Maradona by Kusturica

Chris: Jesus Christ, probably the most irrelevant, poorly constructed, fluff and most offensive (I mean that) documentary I have ever seen.

Pegamequemegusta: I presume you are referring to the Kusturica drivel. I think it lasted two hours. I can’t be sure. I lost track of time, which was advancing both excruciatingly slowly, given how dull the self-obsessed Serb managed to make the proceedings, and yet too fast, given the amount of faults proliferating in every frame.

You knew you were watching a very special piece of utter wank when he started referring to his own films as if they were the wheels on the canon of cinema (I know). After the first twenty minutes, I put a higher watt bulb in the ceiling. After 40 minutes I decided that it must be in two parts – this is just the exposition, there will be blood, soon; the myth is being built up only to be ruthlessly slam-debunked; this panegyric will soon turn foul and nasty like a grizzled gyro-vendor outside the Parc des Princes. After an hour, alas, it continued in the same clogged vein. It then occurred to me that it was an ingeniously perverse twist to talk so much about himself: was it some kind of ironic send up of Maradona, the original jibber-jabber and self-promoter, a self-proclaimed God? But no, Kusturica really did think those scenes with his brother, his mom and his son were relevant in some way. He thought he was giving us a portrait of Maradona the man, a man, he proclaimed, were it not for football would have been a revolutionary.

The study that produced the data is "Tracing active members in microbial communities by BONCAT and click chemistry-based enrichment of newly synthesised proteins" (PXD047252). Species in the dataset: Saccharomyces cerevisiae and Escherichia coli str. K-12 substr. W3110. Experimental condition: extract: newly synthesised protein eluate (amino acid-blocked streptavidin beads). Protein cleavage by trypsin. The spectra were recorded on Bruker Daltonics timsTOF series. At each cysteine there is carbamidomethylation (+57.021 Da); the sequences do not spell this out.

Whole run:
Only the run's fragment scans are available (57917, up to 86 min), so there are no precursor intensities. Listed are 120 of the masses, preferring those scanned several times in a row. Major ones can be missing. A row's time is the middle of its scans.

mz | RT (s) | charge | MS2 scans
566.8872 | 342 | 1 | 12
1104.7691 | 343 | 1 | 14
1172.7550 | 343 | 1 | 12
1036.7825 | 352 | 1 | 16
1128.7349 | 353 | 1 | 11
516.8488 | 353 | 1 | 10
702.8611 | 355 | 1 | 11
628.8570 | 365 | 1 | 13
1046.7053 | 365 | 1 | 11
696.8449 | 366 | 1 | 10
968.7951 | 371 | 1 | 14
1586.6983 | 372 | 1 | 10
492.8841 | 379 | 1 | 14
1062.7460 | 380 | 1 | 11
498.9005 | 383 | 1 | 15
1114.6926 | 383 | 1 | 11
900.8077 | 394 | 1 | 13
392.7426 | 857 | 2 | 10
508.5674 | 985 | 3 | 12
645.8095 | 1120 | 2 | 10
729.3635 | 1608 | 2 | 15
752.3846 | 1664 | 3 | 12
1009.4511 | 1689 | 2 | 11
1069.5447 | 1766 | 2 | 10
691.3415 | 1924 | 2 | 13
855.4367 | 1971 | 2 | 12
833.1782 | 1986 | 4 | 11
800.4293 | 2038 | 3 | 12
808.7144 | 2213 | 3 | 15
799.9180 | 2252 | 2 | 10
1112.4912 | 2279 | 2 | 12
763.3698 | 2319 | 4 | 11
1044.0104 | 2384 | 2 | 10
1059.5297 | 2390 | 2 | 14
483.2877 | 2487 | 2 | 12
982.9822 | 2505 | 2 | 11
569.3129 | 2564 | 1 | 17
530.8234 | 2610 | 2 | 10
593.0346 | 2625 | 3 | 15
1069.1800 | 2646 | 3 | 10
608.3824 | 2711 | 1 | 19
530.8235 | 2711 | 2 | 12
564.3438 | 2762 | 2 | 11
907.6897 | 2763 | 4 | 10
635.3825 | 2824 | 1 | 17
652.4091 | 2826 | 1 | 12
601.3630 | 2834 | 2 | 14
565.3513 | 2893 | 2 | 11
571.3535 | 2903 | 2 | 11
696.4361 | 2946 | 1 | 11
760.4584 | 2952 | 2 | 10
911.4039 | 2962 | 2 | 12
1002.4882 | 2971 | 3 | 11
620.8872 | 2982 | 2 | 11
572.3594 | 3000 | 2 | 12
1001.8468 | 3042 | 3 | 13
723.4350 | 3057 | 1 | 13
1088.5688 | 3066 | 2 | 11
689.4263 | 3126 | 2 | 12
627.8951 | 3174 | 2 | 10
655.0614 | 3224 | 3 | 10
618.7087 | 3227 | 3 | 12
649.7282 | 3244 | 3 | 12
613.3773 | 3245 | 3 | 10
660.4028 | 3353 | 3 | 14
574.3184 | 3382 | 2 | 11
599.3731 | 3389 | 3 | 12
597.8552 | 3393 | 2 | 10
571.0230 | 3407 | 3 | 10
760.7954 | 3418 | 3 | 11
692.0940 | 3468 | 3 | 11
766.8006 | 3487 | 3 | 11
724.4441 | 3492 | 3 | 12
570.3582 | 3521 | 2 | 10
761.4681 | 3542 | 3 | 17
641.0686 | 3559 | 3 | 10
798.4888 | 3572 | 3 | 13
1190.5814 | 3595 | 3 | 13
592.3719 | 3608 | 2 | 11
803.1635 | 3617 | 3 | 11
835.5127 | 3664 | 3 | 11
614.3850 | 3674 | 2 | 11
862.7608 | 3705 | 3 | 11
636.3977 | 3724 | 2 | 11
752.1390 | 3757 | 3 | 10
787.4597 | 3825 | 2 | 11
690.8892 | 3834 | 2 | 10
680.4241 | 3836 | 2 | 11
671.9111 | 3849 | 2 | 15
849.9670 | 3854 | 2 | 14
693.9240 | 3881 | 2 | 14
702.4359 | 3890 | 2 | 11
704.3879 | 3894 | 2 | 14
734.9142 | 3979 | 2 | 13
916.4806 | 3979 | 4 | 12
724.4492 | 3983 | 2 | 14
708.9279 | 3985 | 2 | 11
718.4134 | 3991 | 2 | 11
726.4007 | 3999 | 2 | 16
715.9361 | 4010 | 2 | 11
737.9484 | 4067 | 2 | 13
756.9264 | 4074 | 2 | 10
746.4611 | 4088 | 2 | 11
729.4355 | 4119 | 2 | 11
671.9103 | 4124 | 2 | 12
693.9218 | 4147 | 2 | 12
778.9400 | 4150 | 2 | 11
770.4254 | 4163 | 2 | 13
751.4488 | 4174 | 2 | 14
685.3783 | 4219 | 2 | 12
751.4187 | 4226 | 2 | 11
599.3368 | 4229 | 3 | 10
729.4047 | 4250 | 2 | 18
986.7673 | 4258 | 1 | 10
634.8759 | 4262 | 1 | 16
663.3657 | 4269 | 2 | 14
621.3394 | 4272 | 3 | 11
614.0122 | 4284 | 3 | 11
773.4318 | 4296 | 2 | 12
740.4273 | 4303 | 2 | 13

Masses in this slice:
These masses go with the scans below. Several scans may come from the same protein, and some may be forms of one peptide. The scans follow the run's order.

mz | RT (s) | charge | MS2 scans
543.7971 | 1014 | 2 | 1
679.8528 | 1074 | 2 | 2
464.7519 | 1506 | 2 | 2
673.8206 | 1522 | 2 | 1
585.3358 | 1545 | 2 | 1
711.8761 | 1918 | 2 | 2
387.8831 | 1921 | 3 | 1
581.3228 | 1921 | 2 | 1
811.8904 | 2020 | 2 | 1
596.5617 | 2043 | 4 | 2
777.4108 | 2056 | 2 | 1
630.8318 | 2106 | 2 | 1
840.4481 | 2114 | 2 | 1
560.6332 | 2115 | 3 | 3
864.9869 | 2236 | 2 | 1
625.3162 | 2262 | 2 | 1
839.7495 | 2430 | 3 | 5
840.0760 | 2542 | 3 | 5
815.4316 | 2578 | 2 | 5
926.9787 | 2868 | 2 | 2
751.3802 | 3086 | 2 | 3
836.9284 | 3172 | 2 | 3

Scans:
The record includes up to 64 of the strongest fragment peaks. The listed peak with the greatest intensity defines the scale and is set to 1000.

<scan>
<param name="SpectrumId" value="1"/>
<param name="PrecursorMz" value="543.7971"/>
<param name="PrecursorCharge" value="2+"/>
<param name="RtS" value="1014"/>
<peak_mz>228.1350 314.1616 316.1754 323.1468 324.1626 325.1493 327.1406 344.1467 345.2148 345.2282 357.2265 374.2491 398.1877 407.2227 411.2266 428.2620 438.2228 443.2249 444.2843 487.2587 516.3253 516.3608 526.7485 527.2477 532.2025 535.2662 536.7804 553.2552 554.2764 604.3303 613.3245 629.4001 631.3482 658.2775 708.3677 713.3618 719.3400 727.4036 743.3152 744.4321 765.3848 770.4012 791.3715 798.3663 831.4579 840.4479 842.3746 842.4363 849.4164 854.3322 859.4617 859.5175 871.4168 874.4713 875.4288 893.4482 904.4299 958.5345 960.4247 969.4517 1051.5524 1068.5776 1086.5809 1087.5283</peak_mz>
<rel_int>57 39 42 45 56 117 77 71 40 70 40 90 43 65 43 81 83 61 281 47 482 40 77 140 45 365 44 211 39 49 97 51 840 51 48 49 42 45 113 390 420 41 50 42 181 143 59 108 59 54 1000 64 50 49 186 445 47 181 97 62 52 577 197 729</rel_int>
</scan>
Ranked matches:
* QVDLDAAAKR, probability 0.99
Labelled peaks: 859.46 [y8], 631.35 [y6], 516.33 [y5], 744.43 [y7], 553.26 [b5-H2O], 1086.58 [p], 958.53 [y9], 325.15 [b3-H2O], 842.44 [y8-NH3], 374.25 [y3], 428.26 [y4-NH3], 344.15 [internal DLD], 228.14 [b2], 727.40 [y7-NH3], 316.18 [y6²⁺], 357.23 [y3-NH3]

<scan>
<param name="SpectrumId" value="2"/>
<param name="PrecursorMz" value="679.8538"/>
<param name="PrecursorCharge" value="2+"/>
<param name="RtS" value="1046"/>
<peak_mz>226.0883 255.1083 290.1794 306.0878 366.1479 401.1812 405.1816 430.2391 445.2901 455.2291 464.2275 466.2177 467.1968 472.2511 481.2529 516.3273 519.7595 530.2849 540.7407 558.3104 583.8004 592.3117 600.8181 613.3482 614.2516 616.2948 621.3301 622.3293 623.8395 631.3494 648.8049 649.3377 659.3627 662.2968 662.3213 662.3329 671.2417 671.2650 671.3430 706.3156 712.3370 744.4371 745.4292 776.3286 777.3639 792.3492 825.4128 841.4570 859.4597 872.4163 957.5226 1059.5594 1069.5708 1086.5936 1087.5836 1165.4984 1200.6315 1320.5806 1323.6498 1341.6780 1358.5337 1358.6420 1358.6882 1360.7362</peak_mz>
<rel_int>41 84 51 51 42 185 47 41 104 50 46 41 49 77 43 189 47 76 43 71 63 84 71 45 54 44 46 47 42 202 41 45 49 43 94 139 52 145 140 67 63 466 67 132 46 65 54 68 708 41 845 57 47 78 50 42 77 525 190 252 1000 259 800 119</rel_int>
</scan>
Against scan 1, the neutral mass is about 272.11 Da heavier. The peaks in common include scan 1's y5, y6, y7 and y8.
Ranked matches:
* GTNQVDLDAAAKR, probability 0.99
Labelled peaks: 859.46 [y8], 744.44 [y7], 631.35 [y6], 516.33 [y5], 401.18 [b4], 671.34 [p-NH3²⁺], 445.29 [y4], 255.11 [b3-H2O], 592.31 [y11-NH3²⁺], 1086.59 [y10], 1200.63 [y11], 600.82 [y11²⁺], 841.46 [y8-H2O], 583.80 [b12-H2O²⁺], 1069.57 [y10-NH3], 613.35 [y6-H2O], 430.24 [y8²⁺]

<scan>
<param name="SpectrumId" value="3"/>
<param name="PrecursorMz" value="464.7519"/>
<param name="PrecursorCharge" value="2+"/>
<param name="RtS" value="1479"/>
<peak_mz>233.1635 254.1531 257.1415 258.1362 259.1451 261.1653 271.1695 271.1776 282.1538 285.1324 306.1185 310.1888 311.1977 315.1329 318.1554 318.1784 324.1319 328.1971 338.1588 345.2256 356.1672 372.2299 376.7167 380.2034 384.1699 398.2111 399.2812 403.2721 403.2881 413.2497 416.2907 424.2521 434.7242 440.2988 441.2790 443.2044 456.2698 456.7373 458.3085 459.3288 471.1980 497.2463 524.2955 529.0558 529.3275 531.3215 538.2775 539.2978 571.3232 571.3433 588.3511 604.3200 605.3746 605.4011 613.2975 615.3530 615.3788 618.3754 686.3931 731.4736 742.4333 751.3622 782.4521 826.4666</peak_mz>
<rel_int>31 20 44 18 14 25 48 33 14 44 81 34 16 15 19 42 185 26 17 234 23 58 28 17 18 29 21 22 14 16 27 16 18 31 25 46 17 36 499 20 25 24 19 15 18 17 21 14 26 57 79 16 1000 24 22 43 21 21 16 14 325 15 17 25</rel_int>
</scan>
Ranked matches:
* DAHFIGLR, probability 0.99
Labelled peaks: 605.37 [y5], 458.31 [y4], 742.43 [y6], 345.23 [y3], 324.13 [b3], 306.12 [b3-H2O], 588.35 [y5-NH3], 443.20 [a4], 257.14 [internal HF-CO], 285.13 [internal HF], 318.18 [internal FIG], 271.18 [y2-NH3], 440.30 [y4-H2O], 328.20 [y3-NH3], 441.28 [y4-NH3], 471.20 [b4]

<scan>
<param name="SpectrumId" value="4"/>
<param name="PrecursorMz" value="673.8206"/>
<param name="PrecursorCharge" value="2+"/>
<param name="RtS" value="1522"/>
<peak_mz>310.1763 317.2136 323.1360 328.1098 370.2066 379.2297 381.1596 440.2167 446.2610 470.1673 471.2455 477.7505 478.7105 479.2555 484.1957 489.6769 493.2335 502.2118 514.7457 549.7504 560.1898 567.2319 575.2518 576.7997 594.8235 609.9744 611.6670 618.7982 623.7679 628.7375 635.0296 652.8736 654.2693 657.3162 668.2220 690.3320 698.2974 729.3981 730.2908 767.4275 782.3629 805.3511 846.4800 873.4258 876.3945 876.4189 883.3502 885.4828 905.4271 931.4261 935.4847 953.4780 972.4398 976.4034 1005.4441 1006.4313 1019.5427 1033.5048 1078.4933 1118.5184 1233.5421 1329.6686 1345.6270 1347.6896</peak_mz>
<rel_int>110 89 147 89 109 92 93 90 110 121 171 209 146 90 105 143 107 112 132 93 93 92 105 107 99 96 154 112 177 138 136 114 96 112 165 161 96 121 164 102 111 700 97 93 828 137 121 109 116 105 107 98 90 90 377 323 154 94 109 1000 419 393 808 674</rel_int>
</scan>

There was more self-serving nonsense and scandalous, wilful ignorance in the politics espoused. Maradona attacking Bush is good for a laugh, but taking Maradona’s word on the Malvinas as final as insightful in some way, was nonsense: there’s no mention whatsoever of the dictatorship that provoked the war and sent ill-equipped kids to their deaths for nothing, while Diego’s absurdity about how England could have wiped Argentina off the planet with the push of a button is given credence as it somehow relates to the NATO bombing of Belgrade! Likewise, showing the usual destruction by tosser anarchists in the Cumbre de las Américas in Mar del Plata – making their anti-capitalist point by smashing up a local sweet shop, the geniuses – was pretty far from being a useful commentary; while talking about Fiorito in Buenos Aires while showing images of a rubbish dump elsewhere in the city was downright misleading.

The next most offensive piece of gizz this wretched car crash had to offer were the cartoons. Complete with God Save the Queen as background music. For no apparent reason, every now and again we were treated to comic interludes where Diego would dribble the ball around despicable cunts like Maggie Thatcher, the Queen, George bush and Tony Blair, who was depicted as a demon of some kind. Utterly senseless, witless, graceless and boring.

Not even the walking quote machine that is Maradona couldn’t get this sham off the ground. He didn’t seem to have any connection whatsoever with Kusturica, who seemed to think he was his friend (when he appeared on Maradona’s show he didn’t even seem to remember him). To increase the sense that they were actually talking to each other like old buddies, he cut out all the translations. Fair enough, who wants to listen to an interpreter? But it was horribly edited and it left the finished product more pockmarked than a newly-arrived Tibetan teenager in the lusty throes of a truffle affair.